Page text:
Reasonable expenses for an attorney may include not only a reasonable fee but also reasonably necessary disbursements. The defendant claims that the plaintiff offered no evidence of such disbursements and therefore the court should have instructed the jury not to include such expenses in awarding punitive damages. We do not consider this assignment of error because of the defendant's failure to call this claim to the court's attention by a proper exception. Practice Book 315 provides that counsel taking the exception shall state distinctly the matter to which he or she objects and the ground of the objection. At no point in taking their exception to the charge, did the defendants refer to out-of-pocket expenses. In addition, although in its charge the trial court referred to the reasonable expenses incurred in bringing the lawsuit, it did not specifically refer to out-of-pocket expenses. Rather, its comment was limited to the evidence presented respecting the agreement for counsel fees.

Finally, we address the defendant's challenge to the trial court's instruction on negligent assault. Negligence became an issue in this case only because in his answer Charles Santangelo set up self-defense as a justification for the assault. If, in fact, the jury believed that Charles had acted in self-defense, they would then have had to consider whether in so acting he used more force than was reasonably necessary to prevent an impending injury. Hanauer v. Coscia, 157 Conn. 49, 54, 244 A.2d 611 (1968). Since Charles Santangelo has withdrawn his appeal, we need only consider the effect of the negligent assault instruction with regard to the defendant Anthony Santangelo.

The defendant's position at the trial was not that he was justified in striking the plaintiff in aid of his father Charles Santangelo, but rather that he did not strike the plaintiff at all. The plaintiff's evidence tended to show that he was the victim of a brutal and vicious attack. If the jury credited that evidence and found that the defendant had participated in the assault, the aggravated conduct would have warranted punitive damages. A negligent assault, on the other hand, calls for only compensatory damages. The nature of the assault in this case was such that if it occurred without justification it could only have constituted aggravated conduct. The defendant could hardly have been harmed by a charge which even if erroneous could have limited the plaintiff's recovery to compensatory damages. Since an appellant must establish not only that the court committed error but also that the error was harmful, the defendant cannot be heard to complain if the charge relieved him in whole or in part of monetary responsibility for the injury to the plaintiff. Stoll v. Alman C. Judd Co., 106 Conn. 551, 561, 138 A. 479 (1927); Maltbie, Conn. App. Proc. 96.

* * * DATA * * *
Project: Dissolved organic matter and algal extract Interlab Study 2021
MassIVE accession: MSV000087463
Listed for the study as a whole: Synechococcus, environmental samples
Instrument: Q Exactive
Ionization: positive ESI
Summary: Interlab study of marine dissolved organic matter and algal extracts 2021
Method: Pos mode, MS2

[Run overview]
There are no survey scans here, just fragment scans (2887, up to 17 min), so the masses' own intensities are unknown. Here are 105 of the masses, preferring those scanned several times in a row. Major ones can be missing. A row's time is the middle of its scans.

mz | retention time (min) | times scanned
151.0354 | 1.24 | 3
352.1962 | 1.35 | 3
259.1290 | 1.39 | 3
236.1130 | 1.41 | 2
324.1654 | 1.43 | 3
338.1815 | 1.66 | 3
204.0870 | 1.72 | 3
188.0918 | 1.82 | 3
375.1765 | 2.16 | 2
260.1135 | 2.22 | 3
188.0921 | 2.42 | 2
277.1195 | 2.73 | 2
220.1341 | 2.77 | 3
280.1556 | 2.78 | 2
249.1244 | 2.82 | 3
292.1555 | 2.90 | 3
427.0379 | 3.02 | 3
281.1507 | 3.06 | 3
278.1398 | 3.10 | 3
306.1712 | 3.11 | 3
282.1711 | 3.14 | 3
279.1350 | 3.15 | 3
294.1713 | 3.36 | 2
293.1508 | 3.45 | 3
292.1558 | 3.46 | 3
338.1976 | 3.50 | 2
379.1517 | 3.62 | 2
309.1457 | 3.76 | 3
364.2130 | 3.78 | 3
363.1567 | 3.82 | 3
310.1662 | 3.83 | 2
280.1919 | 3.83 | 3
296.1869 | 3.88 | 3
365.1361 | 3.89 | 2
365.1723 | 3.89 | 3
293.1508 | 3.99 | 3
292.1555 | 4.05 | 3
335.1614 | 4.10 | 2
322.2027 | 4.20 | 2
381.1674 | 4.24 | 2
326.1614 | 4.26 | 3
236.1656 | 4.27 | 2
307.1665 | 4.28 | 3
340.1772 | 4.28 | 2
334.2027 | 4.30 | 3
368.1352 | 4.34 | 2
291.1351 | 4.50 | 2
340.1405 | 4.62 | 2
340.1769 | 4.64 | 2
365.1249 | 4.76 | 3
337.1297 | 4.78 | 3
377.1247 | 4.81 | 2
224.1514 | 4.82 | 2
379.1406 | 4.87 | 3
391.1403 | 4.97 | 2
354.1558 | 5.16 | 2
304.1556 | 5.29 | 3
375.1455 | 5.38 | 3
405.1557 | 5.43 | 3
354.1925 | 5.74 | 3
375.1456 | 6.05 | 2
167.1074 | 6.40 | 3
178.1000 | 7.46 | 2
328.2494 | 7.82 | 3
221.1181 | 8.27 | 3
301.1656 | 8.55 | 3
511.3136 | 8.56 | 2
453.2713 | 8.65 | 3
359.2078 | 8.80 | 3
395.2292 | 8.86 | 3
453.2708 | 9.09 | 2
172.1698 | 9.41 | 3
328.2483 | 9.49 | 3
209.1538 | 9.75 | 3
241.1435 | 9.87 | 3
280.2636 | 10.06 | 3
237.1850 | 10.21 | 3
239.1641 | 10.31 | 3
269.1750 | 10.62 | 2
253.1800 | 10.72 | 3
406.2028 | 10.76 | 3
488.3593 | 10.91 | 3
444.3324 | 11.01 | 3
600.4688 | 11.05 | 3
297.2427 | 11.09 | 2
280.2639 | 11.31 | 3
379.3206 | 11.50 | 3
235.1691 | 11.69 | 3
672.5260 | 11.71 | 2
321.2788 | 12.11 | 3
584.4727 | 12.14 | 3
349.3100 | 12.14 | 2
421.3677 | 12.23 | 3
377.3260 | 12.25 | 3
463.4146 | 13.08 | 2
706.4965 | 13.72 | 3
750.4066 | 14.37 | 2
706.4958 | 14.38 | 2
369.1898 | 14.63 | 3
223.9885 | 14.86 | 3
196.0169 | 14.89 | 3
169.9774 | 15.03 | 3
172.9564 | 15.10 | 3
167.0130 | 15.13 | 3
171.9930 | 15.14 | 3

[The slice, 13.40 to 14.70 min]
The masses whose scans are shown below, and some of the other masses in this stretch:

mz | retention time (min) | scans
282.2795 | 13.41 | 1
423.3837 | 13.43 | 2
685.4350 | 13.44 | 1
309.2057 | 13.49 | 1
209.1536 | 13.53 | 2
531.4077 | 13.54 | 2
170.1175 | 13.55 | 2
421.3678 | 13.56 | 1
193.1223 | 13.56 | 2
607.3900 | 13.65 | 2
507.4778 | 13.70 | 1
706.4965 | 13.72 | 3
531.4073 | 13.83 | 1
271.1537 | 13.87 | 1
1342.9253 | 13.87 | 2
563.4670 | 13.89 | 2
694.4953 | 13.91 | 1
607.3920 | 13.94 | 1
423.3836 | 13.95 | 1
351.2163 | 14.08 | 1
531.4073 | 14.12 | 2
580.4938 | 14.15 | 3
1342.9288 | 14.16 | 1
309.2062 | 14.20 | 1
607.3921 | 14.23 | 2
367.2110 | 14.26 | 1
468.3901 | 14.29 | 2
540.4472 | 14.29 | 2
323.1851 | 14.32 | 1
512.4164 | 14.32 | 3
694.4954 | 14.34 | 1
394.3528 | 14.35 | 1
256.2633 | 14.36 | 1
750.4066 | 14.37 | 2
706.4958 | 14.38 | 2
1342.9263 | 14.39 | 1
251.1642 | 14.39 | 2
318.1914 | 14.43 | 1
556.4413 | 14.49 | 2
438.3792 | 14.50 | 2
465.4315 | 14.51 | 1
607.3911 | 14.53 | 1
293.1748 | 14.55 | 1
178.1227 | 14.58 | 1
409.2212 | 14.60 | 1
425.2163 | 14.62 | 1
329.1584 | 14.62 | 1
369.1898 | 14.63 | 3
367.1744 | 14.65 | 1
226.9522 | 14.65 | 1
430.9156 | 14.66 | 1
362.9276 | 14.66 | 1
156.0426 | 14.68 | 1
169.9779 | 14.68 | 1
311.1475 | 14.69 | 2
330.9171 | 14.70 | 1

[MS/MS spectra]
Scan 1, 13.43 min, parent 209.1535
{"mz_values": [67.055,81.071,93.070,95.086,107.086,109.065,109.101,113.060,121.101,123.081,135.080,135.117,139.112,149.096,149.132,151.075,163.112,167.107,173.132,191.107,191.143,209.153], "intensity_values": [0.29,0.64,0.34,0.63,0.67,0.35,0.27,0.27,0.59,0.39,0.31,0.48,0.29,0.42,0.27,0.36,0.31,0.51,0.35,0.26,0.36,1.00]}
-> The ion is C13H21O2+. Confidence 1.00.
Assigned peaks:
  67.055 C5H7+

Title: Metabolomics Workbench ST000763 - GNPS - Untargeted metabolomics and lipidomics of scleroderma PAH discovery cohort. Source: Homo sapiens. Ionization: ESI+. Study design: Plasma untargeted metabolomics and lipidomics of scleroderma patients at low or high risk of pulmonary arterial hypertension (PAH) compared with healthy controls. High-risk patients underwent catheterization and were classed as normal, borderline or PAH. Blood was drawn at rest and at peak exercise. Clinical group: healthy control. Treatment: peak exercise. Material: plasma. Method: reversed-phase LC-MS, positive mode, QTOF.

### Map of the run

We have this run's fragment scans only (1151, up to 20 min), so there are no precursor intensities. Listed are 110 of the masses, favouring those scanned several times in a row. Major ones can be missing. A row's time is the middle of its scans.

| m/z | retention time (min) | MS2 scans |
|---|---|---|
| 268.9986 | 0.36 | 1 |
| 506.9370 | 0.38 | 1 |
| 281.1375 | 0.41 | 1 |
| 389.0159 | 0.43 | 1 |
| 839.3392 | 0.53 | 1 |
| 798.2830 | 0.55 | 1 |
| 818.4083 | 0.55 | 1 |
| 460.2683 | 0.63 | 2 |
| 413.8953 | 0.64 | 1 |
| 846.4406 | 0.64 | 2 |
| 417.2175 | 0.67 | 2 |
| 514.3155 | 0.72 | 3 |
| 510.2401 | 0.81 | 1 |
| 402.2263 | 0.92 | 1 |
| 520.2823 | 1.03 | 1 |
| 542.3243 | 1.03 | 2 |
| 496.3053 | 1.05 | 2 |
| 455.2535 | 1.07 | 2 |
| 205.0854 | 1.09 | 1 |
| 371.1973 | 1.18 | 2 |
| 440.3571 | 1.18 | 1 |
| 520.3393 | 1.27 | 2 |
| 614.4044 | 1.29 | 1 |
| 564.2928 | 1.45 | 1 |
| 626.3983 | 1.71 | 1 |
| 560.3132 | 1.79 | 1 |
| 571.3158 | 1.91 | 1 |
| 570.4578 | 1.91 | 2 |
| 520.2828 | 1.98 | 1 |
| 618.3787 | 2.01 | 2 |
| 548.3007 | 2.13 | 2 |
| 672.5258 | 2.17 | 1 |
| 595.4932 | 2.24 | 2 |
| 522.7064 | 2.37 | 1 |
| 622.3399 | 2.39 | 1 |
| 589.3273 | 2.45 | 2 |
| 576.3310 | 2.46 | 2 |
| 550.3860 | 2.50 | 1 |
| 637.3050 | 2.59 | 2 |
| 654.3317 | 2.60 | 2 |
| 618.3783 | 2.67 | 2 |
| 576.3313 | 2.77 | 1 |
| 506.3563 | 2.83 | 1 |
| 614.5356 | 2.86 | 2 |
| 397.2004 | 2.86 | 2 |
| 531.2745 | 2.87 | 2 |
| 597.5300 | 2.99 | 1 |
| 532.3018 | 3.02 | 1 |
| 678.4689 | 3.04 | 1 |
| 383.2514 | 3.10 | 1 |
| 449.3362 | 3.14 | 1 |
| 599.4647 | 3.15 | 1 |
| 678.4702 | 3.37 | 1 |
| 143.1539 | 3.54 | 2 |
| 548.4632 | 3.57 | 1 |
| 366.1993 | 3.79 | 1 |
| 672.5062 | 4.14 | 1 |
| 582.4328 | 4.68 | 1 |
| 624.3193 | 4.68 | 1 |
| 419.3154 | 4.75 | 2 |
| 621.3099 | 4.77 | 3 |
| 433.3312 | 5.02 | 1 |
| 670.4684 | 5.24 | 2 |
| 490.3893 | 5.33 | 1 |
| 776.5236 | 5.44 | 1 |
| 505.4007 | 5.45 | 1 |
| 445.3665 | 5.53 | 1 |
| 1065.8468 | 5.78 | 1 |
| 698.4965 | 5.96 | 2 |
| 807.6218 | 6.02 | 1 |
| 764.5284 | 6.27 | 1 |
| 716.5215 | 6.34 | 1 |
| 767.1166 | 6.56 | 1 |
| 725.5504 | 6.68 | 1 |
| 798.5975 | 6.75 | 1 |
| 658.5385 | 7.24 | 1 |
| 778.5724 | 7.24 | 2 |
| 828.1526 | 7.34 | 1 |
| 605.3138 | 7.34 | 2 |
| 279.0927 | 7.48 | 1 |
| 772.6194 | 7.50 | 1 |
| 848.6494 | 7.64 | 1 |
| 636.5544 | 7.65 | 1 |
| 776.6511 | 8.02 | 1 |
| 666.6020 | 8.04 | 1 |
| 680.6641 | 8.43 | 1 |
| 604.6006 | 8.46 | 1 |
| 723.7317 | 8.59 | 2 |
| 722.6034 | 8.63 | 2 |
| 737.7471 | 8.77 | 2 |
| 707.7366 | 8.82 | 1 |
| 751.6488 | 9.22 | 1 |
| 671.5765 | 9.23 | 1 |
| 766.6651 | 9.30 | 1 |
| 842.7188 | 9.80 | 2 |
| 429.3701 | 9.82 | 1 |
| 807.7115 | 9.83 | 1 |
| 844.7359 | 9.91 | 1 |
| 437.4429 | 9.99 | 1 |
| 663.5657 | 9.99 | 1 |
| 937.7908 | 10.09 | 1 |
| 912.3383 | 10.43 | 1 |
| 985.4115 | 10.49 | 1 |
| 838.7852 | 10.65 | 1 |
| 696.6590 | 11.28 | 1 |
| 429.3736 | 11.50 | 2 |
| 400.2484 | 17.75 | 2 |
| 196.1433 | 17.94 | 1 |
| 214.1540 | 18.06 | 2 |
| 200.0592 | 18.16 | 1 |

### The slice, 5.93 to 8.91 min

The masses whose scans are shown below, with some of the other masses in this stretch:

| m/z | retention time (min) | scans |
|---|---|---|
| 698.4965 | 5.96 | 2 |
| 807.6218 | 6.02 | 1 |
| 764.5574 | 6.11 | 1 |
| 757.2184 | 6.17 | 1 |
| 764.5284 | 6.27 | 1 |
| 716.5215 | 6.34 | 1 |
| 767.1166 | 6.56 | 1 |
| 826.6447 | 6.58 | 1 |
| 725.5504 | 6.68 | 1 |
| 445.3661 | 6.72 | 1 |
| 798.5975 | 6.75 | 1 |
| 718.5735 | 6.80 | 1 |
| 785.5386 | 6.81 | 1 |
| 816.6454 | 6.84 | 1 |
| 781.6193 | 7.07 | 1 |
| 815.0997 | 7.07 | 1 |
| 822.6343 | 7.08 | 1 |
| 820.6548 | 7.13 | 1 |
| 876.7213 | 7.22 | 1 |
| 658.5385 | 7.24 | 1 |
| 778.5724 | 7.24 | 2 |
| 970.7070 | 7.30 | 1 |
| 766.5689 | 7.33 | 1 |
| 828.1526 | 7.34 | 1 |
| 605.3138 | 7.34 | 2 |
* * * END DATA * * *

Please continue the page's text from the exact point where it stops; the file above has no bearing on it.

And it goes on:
Summaries of

Markey v. Santangelo

Supreme Court of Connecticut
Jan 22, 1985
195 Conn. 76 (Conn. 1985)

In Markey v Santangelo, supra, 195 Conn. 77, the plaintiff brought an action for assault and battery against the named defendant and four other codefendants. The jury reached a verdict against the named defendant and one codefendant, both of whom appealed based, inter alia, on an improper charge to the jury on negligent assault.

Summary of this case from Brown v. Robishaw

In Tang, the court held that "[t]he prejudgment interest statute does not apply when the essence of the action is the recovery of damages to compensate a plaintiff for injury, damage or costs incurred as a result of a defendant's negligence.

Summary of this case from Chapman Lumber. v. Tager

In Markey v. Santangelo, 195 Conn. 76, 77 (1985), the court noted that "To furnish a basis for recovery of [punitive] damages, the pleadings must allege and the evidence must show wanton or wilful malicious misconduct, and the language contained in the pleadings must be sufficiently explicit to inform the court and opposing counsel that such damages are being sought."

Summary of this case from Bouchard v. Walsh
Case details for

Markey v. Santangelo

Case Details

Full title:BERNARD MARKEY v. CHARLES SANTANGELO ET AL

Court:Supreme Court of Connecticut

Date published: Jan 22, 1985

Citations

195 Conn. 76 (Conn. 1985)
485 A.2d 1305